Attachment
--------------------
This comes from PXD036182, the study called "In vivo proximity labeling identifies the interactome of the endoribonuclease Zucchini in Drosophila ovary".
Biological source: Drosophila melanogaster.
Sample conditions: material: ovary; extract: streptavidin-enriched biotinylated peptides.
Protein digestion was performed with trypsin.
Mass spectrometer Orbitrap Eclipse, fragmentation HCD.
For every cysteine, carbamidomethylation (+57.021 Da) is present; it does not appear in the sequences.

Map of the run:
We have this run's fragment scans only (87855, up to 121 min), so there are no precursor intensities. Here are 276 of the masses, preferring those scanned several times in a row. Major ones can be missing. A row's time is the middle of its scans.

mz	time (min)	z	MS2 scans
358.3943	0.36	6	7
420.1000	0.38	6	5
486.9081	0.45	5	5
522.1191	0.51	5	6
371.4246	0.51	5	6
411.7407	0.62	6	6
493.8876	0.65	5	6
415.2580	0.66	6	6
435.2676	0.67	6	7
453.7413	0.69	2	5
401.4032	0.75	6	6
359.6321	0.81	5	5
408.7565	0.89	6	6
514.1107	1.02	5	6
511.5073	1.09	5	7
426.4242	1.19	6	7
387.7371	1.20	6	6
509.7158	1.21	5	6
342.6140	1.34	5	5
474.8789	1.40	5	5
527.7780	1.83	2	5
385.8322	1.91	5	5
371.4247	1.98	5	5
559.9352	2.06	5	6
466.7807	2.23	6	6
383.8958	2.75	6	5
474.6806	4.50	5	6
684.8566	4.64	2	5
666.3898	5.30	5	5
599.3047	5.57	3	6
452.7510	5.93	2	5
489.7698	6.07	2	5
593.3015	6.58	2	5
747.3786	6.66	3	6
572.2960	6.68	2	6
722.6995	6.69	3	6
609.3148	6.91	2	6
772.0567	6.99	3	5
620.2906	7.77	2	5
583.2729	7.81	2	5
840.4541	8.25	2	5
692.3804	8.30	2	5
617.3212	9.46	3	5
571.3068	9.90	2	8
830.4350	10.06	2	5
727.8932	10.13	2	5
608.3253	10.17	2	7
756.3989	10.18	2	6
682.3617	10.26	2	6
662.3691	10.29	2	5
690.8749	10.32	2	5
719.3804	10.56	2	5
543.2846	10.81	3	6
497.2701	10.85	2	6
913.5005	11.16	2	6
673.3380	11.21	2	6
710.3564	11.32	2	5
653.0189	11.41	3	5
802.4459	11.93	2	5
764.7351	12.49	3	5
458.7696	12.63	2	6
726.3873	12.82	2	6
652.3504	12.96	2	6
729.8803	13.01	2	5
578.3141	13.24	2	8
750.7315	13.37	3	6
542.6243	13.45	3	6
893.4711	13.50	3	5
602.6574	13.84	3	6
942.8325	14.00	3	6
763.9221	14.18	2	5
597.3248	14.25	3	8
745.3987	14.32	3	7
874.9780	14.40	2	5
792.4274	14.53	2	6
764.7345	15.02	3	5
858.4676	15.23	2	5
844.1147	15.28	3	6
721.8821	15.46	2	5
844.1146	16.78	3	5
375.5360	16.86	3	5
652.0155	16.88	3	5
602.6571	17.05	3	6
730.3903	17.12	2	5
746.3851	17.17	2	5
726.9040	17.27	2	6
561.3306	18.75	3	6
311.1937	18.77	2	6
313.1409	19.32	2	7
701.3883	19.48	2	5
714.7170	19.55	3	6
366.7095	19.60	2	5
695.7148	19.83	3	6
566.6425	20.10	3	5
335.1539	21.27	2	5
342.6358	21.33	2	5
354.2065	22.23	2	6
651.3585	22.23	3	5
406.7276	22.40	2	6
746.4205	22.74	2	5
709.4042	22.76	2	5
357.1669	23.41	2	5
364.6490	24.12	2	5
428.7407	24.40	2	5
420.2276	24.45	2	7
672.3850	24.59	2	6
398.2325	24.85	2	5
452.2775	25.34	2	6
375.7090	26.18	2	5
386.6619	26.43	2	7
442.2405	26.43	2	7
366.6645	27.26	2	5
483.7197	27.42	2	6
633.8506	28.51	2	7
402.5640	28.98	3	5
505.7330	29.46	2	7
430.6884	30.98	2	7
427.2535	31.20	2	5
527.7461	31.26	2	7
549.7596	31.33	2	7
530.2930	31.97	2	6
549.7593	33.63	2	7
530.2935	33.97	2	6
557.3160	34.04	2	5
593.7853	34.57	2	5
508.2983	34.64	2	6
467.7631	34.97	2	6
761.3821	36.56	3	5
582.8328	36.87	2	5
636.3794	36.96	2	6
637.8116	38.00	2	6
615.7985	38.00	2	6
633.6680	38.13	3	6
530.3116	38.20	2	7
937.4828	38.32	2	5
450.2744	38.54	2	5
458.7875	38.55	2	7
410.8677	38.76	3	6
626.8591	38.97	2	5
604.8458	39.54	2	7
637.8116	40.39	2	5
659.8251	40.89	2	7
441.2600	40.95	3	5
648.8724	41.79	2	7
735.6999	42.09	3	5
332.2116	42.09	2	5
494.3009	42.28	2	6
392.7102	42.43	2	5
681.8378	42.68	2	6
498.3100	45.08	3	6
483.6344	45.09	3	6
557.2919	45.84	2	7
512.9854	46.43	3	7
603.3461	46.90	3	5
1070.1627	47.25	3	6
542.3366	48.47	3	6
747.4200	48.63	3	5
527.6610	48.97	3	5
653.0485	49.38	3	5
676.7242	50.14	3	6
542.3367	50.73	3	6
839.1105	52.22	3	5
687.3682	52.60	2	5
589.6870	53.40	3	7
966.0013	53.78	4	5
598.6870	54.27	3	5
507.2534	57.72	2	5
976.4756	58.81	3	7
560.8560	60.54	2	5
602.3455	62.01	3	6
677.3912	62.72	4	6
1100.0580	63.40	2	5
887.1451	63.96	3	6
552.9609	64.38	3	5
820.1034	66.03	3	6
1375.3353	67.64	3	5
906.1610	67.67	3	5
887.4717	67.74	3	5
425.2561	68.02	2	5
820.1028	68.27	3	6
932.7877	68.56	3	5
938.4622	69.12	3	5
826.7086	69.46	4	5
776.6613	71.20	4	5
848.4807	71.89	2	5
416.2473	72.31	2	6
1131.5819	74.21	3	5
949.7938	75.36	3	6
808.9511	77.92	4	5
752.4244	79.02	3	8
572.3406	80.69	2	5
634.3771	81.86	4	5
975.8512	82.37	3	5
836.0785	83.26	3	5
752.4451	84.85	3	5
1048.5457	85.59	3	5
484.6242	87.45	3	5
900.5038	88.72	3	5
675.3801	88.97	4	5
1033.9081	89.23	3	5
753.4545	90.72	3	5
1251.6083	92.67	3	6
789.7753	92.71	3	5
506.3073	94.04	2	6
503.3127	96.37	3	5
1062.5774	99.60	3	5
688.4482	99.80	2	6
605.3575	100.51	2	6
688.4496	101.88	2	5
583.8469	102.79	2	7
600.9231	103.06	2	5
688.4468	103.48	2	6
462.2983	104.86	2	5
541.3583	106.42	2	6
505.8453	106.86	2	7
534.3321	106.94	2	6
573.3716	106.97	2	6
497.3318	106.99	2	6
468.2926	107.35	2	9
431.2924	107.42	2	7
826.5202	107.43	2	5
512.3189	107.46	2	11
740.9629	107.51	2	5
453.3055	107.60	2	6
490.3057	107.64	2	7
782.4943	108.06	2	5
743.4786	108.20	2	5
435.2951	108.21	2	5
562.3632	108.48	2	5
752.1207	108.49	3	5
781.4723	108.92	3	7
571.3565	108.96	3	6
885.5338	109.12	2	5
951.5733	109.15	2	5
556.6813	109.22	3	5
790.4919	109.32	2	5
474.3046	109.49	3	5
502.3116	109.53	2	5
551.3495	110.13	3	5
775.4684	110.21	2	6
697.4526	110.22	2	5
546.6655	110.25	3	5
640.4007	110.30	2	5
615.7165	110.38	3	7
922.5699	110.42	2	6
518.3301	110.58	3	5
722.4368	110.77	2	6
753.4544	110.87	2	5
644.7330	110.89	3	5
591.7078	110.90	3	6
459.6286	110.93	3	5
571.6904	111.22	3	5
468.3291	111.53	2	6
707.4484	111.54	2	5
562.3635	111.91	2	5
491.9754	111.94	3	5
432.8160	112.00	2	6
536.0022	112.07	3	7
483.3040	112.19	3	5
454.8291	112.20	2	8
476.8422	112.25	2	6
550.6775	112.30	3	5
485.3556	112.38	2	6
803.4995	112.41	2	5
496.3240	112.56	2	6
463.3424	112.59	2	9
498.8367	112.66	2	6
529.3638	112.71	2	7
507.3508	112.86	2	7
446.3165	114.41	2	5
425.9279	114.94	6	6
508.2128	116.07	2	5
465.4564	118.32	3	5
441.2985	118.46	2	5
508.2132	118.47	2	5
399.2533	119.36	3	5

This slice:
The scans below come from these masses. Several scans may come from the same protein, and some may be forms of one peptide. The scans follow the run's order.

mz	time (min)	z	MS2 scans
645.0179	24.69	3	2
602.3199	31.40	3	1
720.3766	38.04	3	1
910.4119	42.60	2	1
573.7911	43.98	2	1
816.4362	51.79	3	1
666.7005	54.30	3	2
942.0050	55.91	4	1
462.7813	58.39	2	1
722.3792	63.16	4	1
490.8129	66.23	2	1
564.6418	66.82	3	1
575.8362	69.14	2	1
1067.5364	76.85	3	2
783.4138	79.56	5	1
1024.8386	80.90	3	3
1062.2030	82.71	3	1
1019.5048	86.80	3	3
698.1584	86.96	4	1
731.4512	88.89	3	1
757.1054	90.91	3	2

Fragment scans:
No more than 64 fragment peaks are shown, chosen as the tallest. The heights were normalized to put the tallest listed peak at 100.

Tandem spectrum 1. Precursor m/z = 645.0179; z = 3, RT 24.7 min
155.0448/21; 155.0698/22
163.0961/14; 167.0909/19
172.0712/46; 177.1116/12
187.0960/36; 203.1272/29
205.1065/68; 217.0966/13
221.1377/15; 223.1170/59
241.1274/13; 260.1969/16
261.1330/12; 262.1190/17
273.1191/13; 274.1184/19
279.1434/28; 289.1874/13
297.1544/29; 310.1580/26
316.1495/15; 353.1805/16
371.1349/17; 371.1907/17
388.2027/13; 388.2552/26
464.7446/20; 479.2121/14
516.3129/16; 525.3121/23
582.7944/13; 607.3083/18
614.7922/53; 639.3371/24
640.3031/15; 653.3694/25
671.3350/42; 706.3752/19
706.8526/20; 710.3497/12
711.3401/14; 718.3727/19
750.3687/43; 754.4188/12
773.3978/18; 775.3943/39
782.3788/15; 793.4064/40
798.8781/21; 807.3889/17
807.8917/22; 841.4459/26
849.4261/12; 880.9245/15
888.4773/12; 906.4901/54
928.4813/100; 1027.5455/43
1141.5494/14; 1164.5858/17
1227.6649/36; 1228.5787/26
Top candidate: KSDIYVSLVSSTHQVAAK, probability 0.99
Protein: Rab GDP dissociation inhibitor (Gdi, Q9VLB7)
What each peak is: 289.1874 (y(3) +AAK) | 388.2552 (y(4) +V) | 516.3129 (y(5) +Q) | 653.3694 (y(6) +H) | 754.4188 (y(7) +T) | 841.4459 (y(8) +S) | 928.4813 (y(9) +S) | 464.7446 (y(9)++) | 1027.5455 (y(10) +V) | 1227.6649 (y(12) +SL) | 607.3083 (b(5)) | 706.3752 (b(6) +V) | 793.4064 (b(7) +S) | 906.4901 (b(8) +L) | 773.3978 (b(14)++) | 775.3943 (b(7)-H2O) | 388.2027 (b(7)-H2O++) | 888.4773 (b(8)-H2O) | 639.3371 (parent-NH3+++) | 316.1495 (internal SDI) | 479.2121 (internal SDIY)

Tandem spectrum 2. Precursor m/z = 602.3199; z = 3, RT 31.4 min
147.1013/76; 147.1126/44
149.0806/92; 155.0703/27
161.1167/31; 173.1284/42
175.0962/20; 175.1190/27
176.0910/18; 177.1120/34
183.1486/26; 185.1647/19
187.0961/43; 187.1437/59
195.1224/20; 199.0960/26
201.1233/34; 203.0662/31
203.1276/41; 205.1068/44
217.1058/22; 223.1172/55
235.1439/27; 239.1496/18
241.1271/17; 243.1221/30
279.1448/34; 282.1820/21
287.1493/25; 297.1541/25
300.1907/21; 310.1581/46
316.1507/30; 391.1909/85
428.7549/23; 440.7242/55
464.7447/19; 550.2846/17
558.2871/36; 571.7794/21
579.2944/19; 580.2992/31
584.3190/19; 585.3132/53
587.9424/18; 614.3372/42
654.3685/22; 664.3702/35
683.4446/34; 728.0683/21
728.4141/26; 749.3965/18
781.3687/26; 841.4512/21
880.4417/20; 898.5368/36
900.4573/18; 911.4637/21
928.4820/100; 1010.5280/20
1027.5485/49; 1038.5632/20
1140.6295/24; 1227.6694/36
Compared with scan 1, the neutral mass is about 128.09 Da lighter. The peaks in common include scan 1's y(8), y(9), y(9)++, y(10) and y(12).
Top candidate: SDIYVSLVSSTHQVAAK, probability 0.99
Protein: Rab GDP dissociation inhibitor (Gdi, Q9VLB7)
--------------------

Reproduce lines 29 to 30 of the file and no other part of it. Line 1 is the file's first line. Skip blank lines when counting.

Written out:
474.8789	1.40	5	5
527.7780	1.83	2	5